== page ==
With nearly 30 million wells having sprung up during the last half century, India is a global hotspot of groundwater use. The book Clean and Sustainable Ground Water in India, edited by Dipankar Saha, Sanjay Marwaha, and Arunangshu Mukherjee and published by Springer, offers a window to the prevailing challenges and promising opportunities in the water sector in India. The book emerges in its present form from distillation of key deliberations made during the National Dialogue on Groundwater organised under the aegis of the Central Ground Water Board, an organisation under the Ministry of Water Resources, River Development & Ganga Rejuvenation, Government of India. The book introduces the reader to a wide spectrum of issues besieging the groundwater sector in India, ranging from groundwater quality, artificial recharge, conjunctive use of surface water and groundwater, and participatory governance.
In the foreword to the book by Dr Amarjit Singh, ensuring clean and sustainable development of groundwater resources is the challenge confronting groundwater professionals, planners, policy makers, researchers and stakeholders. Dr Mihir Shah, indicates in a second foreword that the genesis of the groundwater problem in India is intricately tied to what was once considered as a solution to ensuring food security in the country. To quote Dr Shah, “The deep drilling of tube wells that was once part of the solution to the problem of water shortage now threatens to become a part of the problem itself”. The two forewords thus make a convincing statement on the genesis of the problem and associated challenges. The chapters of the book have been structured into four themes and include (i) six papers on groundwater quality (ii) two papers on conjunctive use (iii) eight papers on various management interventions for sustainable groundwater and (iv) three papers on application of emerging technologies. The introductory paper by the editors of the book presents a vivid account of the groundwater scenario in India and introduces the readers to the entire gamut of challenges facing the groundwater sector in India besides introducing in brief the various chapters of the book.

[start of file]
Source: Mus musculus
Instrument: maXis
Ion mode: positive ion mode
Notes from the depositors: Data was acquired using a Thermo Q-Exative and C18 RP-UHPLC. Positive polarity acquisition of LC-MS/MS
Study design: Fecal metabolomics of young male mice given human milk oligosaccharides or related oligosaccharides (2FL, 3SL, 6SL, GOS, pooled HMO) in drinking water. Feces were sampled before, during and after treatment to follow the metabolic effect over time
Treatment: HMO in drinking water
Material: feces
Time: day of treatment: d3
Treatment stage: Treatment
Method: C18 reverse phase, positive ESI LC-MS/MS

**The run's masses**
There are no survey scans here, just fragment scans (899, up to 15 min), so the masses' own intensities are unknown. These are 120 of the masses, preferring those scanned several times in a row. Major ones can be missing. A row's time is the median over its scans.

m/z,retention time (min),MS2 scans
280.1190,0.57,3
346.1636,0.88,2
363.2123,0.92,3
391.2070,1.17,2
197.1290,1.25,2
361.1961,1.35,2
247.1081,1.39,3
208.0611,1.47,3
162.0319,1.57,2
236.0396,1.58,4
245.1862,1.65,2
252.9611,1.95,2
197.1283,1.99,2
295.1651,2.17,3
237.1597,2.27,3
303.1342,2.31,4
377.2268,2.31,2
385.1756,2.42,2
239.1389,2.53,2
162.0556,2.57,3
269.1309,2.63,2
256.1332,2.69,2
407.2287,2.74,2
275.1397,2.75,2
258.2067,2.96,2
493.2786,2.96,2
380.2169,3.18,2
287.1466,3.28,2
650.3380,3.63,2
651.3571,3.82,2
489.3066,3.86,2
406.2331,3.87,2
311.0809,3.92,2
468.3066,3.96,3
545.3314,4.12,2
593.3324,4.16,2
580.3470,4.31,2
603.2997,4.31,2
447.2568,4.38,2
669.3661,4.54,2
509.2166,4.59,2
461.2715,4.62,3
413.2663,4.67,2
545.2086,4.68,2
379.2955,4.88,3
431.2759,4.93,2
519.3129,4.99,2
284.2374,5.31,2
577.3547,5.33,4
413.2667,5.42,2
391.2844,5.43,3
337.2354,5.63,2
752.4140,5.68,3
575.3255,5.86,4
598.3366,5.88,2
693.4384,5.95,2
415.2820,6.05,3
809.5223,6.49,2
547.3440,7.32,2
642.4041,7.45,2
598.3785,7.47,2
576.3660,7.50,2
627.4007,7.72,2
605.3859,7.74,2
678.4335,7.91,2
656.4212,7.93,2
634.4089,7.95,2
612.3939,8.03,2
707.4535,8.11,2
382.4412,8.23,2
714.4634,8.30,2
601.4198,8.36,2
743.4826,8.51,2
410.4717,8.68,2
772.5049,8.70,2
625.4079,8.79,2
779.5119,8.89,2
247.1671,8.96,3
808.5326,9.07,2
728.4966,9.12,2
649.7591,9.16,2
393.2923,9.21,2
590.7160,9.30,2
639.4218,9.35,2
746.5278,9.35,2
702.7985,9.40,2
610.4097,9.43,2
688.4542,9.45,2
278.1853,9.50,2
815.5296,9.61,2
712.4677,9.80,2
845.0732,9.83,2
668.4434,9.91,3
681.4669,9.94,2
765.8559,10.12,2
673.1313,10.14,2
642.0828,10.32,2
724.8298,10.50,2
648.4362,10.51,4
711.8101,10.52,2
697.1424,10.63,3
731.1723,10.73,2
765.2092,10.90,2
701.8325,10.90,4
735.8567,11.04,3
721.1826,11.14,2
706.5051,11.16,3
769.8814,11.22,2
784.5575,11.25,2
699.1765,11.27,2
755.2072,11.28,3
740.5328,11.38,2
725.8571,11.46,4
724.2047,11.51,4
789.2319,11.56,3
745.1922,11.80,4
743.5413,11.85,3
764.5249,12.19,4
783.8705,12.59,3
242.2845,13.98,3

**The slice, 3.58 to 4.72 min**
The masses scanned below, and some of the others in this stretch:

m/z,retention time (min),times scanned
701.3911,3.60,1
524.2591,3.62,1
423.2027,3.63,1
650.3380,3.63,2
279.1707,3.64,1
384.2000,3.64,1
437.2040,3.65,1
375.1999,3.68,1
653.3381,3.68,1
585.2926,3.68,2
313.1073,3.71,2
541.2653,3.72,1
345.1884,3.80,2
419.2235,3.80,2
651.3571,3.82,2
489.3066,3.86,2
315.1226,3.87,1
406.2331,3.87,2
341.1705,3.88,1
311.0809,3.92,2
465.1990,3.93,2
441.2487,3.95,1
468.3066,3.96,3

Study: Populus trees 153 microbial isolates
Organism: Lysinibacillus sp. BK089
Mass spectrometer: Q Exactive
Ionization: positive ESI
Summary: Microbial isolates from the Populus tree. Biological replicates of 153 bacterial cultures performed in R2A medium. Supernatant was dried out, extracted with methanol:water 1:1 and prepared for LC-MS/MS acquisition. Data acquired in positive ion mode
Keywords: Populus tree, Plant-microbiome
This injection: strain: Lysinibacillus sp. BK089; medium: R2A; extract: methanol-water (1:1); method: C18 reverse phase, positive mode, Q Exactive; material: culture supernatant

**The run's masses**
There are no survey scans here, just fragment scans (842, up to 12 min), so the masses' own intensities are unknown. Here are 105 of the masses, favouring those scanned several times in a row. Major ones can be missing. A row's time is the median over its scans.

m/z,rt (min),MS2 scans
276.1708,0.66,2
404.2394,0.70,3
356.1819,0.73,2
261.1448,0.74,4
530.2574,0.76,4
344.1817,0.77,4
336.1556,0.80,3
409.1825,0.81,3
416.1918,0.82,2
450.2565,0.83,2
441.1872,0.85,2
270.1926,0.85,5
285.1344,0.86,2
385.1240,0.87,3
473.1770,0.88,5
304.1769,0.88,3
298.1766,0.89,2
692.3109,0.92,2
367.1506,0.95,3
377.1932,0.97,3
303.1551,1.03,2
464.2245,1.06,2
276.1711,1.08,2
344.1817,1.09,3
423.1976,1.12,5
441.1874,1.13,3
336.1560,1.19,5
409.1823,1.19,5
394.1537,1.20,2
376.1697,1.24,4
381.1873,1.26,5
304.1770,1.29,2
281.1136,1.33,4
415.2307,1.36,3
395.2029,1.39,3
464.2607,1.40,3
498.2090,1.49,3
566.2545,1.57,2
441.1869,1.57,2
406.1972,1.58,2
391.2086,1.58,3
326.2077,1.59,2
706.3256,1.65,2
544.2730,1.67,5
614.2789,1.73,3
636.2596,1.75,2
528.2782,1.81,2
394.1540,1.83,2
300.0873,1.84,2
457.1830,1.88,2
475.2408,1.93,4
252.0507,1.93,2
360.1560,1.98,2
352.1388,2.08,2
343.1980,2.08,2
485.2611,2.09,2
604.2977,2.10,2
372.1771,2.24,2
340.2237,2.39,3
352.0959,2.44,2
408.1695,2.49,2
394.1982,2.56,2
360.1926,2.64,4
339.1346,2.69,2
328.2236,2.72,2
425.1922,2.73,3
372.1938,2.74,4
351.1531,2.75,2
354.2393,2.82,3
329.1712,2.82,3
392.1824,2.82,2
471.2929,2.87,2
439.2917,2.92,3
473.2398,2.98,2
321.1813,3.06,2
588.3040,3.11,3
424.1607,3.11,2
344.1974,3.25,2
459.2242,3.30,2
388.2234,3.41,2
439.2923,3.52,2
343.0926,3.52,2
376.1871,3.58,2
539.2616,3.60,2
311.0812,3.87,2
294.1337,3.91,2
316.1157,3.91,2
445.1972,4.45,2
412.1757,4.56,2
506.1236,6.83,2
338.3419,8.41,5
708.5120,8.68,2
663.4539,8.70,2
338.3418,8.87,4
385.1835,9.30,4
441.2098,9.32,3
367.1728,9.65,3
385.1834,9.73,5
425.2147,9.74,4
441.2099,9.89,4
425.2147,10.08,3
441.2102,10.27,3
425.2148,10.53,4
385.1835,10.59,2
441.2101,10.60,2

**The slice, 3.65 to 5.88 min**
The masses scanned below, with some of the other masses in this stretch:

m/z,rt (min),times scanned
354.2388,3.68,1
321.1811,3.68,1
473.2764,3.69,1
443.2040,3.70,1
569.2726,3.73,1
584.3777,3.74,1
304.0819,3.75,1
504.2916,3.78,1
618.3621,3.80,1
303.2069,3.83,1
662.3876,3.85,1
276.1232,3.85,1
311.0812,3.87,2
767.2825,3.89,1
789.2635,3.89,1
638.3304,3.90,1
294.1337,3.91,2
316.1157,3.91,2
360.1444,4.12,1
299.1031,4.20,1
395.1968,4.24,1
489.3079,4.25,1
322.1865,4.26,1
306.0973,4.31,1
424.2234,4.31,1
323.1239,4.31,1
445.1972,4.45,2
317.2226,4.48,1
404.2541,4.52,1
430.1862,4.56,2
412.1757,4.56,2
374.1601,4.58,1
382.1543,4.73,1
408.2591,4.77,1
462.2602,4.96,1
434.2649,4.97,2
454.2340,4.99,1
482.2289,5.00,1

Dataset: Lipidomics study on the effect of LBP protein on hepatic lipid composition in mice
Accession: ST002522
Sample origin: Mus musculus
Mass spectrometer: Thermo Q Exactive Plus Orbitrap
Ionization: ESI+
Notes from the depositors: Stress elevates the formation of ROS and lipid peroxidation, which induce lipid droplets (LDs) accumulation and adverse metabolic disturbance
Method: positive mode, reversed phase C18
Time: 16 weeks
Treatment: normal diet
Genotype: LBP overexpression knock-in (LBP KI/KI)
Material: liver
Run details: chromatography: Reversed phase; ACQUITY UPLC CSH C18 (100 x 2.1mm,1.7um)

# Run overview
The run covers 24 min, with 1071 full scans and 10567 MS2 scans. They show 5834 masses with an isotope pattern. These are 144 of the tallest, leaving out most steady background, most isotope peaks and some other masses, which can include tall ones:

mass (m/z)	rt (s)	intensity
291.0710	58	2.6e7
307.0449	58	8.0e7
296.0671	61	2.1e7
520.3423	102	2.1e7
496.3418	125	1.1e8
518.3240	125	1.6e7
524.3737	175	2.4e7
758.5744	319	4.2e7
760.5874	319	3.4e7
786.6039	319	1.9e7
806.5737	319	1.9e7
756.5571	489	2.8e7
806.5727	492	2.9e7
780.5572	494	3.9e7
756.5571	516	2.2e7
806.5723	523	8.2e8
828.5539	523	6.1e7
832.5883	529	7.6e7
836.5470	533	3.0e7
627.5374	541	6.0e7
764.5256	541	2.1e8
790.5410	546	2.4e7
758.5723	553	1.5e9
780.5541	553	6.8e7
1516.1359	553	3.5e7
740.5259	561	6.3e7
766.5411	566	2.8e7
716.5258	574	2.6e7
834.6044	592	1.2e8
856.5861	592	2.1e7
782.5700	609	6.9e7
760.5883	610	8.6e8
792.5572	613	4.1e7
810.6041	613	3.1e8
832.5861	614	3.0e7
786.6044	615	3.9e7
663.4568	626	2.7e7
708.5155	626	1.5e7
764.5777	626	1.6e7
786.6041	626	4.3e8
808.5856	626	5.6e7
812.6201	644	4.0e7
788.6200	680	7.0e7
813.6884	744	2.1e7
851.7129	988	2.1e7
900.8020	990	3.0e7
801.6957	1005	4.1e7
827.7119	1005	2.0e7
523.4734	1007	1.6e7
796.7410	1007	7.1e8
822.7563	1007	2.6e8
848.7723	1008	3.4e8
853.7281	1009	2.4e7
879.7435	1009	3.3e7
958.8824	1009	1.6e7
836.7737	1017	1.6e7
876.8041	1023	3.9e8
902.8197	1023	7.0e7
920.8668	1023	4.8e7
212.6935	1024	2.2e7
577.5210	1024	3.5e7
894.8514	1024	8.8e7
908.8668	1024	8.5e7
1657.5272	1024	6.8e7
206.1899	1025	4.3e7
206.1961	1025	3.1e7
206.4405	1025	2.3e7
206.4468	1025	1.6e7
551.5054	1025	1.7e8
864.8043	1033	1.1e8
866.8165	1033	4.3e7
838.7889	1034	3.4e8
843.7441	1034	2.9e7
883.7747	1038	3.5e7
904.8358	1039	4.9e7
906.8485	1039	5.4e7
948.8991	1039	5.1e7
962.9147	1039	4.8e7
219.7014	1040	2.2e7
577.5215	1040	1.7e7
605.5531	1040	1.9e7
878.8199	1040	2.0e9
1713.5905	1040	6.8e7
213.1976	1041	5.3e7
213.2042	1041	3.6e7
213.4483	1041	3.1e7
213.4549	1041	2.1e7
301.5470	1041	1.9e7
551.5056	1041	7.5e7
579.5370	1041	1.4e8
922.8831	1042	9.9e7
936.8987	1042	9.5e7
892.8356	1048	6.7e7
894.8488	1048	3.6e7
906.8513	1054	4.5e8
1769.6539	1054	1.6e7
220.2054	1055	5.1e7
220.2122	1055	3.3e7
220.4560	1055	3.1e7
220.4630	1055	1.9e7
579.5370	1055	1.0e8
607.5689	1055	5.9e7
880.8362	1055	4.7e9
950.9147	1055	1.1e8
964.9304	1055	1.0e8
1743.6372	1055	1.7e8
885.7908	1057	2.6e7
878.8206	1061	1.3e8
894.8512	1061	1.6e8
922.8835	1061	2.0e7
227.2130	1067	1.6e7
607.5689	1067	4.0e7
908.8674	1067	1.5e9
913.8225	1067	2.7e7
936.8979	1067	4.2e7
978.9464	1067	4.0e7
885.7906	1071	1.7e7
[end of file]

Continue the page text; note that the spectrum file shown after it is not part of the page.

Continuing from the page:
The tilt of the book towards aspects related to groundwater contamination is counterbalanced by papers like the one by Dr Tushaar Shah titled “Towards a managed aquifer recharge strategy for Gujarat, India: An economist’s dialogue with hydrogeologists”. The author highlights the need for transdisciplinary perspectives on groundwater governance and argues that the success of the managed aquifer recharge lies in the extent to which the strategy is adaptive, inter-sectoral and multi-scalar in nature.
The book would be of immense interest, not only for the specialists dealing with groundwater issues but it also offers an engaging read to all those who are interested in the recent advances and trends in groundwater in India.
Shailendra Nath Dwivedi
Central Ground Water Board
Ministry of Water Resources, RD& GR, Govt. of India